Directed by Fred Schepisi (Roxanne, Six Degrees of Separation, I.Q.) from a screenplay by Gerald Di Pego (Born Innocent, TV; Message in a Bottle), Words and Pictures recounts the story of Maine prep-school English teacher Jack Marcus (Clive Owen—Gosford Park, Closer, Sin City, Hemingway & Gellhorn) who laments his students’ lack of interest in the power of the written word.  (I’m with him here: I’m a recovering writing teacher myself.)  Once a celebrated poet, Marcus hasn’t published in years and has taken heavily to drink, putting his job in jeopardy.  The editor of the Croyden Prep literary magazine, which had been a prize-winning journal in part because of his own contributions as well as the work of the students he published, he learns that the magazine may be dropped as an unproductive expense in this digital, on-line world.

When Marcus meets Dina Delsanto (Juliette Binoche—The Unbearable Lightness of Being, The Lovers on the Bridge, The English Patient, Chocolat), a painter and new teacher who was once celebrated for her canvases, he immediately finds her a challenge.  Delsanto, who suffers from rheumatoid arthritis which is slowly but inexorably robbing her of her mobility and independence, hasn’t exhibited—or painted, for that matter—for a long time.  The art teacher disparages words as a conveyor of meaning and import—almost as if she knows that this will set Marcus off.  “A picture is worth a thousand words” becomes her mantra, and he responds with, “There is no frigate like a book” (Emily Dickenson, 1873/1894).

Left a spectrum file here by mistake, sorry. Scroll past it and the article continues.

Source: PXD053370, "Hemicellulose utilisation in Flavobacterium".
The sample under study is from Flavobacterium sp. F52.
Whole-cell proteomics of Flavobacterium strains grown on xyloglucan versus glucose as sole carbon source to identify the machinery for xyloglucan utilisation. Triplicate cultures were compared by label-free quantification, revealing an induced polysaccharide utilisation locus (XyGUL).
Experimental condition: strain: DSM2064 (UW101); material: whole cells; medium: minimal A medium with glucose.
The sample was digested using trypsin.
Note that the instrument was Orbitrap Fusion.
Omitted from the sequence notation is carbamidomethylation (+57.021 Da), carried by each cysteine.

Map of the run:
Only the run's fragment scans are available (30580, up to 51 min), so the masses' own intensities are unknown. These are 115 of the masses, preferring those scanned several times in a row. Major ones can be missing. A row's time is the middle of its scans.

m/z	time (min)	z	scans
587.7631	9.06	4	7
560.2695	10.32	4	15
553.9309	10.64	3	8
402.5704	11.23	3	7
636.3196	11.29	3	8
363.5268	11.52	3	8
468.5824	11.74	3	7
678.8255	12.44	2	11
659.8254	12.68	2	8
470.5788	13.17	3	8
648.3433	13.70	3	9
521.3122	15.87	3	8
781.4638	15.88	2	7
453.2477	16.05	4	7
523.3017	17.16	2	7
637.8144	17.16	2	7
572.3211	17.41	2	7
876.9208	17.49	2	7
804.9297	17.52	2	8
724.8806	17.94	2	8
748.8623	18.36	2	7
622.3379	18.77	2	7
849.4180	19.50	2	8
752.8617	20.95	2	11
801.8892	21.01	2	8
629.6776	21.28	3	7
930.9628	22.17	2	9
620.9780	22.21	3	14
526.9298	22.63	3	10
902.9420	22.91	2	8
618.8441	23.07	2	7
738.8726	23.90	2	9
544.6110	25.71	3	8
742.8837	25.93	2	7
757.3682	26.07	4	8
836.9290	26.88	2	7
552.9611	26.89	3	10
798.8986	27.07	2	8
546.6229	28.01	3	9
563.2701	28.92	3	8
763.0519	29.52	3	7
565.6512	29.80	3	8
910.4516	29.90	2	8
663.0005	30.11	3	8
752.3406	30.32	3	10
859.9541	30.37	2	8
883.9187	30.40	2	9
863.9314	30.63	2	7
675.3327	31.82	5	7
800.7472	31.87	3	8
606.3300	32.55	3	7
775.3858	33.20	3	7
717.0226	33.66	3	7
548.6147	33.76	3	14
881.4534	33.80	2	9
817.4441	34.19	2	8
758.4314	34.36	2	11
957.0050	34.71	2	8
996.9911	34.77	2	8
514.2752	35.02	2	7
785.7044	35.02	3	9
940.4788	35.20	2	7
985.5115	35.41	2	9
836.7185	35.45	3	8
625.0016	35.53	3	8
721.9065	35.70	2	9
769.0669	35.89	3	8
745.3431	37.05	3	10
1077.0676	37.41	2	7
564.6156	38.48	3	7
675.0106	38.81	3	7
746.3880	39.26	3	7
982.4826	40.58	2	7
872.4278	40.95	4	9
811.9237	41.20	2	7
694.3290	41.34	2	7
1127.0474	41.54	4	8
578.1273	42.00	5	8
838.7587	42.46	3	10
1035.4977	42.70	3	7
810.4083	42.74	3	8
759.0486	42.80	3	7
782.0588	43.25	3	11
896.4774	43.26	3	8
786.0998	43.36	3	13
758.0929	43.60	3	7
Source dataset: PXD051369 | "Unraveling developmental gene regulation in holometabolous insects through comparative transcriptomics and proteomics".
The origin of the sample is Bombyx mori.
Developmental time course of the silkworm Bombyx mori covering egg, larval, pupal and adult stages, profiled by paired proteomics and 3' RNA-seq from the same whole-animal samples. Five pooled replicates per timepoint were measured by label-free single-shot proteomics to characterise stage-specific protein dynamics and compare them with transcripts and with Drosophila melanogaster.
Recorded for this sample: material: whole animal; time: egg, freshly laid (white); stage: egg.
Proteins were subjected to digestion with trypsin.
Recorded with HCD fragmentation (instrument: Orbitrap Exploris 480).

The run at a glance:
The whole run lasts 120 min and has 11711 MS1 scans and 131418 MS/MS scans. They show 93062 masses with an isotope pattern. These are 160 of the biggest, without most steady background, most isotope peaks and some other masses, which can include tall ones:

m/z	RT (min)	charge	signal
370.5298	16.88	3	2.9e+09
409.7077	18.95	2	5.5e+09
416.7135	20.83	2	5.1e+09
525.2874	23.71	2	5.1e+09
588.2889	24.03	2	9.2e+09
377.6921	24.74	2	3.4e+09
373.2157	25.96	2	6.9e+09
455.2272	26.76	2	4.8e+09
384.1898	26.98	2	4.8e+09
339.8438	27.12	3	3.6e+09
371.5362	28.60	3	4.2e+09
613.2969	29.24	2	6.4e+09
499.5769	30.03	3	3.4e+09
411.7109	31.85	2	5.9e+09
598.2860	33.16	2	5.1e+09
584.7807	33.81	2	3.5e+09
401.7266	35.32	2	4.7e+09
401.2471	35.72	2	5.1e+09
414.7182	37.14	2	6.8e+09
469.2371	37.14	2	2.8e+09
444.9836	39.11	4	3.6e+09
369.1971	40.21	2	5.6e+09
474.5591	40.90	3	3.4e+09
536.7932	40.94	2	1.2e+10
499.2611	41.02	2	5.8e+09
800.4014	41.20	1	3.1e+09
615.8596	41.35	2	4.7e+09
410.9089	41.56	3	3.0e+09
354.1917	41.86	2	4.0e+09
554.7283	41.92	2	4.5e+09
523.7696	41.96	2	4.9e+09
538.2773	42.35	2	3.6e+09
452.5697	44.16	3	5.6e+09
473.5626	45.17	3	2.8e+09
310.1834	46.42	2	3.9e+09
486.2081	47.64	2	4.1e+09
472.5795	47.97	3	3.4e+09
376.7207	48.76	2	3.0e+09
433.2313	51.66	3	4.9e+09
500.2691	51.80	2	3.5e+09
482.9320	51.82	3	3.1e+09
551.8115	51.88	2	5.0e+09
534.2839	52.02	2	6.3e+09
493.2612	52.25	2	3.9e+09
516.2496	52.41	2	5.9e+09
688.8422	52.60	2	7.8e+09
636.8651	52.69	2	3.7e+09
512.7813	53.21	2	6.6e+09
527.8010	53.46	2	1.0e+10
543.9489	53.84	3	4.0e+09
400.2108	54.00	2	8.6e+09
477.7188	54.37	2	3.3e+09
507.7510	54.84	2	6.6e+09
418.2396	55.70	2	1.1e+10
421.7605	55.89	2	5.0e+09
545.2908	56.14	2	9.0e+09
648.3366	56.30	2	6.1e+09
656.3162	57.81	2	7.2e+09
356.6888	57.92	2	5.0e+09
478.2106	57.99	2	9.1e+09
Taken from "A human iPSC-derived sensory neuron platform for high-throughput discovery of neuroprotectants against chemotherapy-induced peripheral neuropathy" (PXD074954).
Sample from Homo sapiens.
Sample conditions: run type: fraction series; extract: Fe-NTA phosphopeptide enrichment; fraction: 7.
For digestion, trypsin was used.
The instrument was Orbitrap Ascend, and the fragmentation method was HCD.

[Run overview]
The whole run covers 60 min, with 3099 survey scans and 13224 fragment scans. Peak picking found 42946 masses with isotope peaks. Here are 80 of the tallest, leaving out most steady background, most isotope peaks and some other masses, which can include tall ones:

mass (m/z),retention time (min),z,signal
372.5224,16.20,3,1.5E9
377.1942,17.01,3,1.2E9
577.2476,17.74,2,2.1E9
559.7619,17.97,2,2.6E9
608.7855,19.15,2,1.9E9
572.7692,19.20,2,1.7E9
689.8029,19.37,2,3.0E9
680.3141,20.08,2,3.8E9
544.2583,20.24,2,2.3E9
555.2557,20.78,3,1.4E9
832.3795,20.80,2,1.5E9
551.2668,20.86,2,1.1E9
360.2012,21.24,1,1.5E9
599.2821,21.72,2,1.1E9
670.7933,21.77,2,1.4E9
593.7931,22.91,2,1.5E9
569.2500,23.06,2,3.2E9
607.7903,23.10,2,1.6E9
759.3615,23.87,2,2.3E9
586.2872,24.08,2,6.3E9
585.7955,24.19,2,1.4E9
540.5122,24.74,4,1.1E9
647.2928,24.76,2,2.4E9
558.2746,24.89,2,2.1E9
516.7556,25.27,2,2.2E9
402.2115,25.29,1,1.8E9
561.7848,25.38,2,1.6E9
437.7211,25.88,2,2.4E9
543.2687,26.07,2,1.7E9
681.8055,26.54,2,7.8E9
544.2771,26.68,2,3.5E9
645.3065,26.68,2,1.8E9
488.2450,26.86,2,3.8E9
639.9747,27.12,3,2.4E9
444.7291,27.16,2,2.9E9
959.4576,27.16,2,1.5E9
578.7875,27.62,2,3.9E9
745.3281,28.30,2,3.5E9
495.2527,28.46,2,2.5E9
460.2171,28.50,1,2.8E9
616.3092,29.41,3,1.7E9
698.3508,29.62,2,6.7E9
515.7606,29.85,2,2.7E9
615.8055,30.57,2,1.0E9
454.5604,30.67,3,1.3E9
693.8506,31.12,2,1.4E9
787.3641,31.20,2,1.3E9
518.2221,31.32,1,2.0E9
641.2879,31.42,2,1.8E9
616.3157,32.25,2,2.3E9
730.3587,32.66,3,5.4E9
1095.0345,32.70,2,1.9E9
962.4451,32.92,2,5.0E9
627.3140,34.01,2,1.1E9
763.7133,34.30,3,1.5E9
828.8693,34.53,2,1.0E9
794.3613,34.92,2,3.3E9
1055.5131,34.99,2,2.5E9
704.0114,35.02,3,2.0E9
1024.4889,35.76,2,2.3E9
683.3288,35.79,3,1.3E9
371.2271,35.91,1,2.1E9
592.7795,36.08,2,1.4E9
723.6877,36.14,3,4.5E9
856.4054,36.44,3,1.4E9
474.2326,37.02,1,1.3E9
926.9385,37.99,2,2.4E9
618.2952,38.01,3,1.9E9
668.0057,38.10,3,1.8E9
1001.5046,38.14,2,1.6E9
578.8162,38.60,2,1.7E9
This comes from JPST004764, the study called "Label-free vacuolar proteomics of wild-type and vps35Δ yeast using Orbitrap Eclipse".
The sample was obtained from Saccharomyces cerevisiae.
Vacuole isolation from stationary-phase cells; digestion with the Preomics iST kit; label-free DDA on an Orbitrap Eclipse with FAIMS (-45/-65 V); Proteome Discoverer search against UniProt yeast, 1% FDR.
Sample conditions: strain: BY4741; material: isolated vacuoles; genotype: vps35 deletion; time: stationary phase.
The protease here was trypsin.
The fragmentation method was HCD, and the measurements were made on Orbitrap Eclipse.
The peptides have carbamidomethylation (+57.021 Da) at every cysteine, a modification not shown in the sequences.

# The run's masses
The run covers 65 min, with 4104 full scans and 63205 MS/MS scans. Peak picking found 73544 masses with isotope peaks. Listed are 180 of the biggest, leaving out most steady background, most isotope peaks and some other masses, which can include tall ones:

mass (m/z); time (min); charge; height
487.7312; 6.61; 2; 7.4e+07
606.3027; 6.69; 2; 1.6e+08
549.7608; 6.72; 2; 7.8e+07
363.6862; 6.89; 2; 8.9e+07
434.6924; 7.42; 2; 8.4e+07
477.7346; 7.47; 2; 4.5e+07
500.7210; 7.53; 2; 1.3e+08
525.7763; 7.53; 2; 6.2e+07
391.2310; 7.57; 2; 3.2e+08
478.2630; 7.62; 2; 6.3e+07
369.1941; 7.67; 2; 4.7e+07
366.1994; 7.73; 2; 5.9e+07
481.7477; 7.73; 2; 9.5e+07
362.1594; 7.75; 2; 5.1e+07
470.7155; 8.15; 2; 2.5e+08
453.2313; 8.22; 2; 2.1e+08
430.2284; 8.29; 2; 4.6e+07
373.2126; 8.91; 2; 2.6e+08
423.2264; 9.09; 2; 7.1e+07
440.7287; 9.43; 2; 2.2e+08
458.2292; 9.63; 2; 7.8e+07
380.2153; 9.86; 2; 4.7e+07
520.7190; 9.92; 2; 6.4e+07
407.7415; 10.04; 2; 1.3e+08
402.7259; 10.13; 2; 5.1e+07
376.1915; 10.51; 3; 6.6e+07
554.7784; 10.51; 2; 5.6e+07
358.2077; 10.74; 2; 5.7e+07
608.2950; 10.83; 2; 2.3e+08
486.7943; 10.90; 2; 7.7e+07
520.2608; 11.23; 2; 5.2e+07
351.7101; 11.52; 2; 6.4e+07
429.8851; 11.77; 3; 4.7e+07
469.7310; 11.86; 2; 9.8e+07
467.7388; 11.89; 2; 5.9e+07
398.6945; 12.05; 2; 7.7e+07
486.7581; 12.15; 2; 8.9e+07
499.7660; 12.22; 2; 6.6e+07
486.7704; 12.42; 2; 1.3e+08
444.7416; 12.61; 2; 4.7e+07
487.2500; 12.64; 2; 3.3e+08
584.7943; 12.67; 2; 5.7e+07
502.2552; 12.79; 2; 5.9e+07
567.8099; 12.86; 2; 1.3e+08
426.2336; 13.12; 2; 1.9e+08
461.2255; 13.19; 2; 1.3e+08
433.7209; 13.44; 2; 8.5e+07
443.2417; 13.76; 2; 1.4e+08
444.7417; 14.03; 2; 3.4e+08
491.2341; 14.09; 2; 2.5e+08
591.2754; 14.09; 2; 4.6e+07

The two flirt and provoke each other with equal relish—à la Beatrice and Benedick of Much Ado About Nothing.  (Most reviewers saw an attempt to reflect Hepburn-Tracy and a couple compared the pairing to Ryan-Hanks.  But I instantly recognized Shakespeare’s witty middle-agers.)  When Delsanto is introduced in the faculty lounge, the two teachers immediately start needling.  Delsanto, a muffler artistically wrapped around her neck, tells Marcus she teaches honors art and Jack quips, “Hence the scarf,” and says he teaches honors English.  Delsanto replies without missing a beat, “Hence the hence.”  (That’s meeting cute at an elite prep school!)  The clash isn’t just between Marcus’s words and Delsanto’s pictures, of course, or between the eccentric and contrarian English instructor and the stand-offish and demanding painter.  It’s also between one teacher who treats the students as if they were his promising but slacker little brothers and sisters (or, perhaps, nephews and nieces), and whose students all call him “Mr. Mark” (except the class clown who calls him “Captain Jack” after Walt Whitman’s 1865 “O Captain! My Captain!”), and another who takes a sterner and colder tack, becoming known as “The Icicle,” “The Ice Queen,” or “Frigid Fresco. “  (Of course, this is a scriptual conceit: Owen’s Marcus is never really that cool—he wants to be liked, even loved, but his behavior and unrelenting iconoclasm make that difficult for colleagues, students, and family—and Binoche’s Delsanto—she wants to appear challenging and unaccommodating, “not the kind of teacher you’re going to come back and visit”—is more passionate, about her art, about her students, and about Marcus than she’s made out to be.)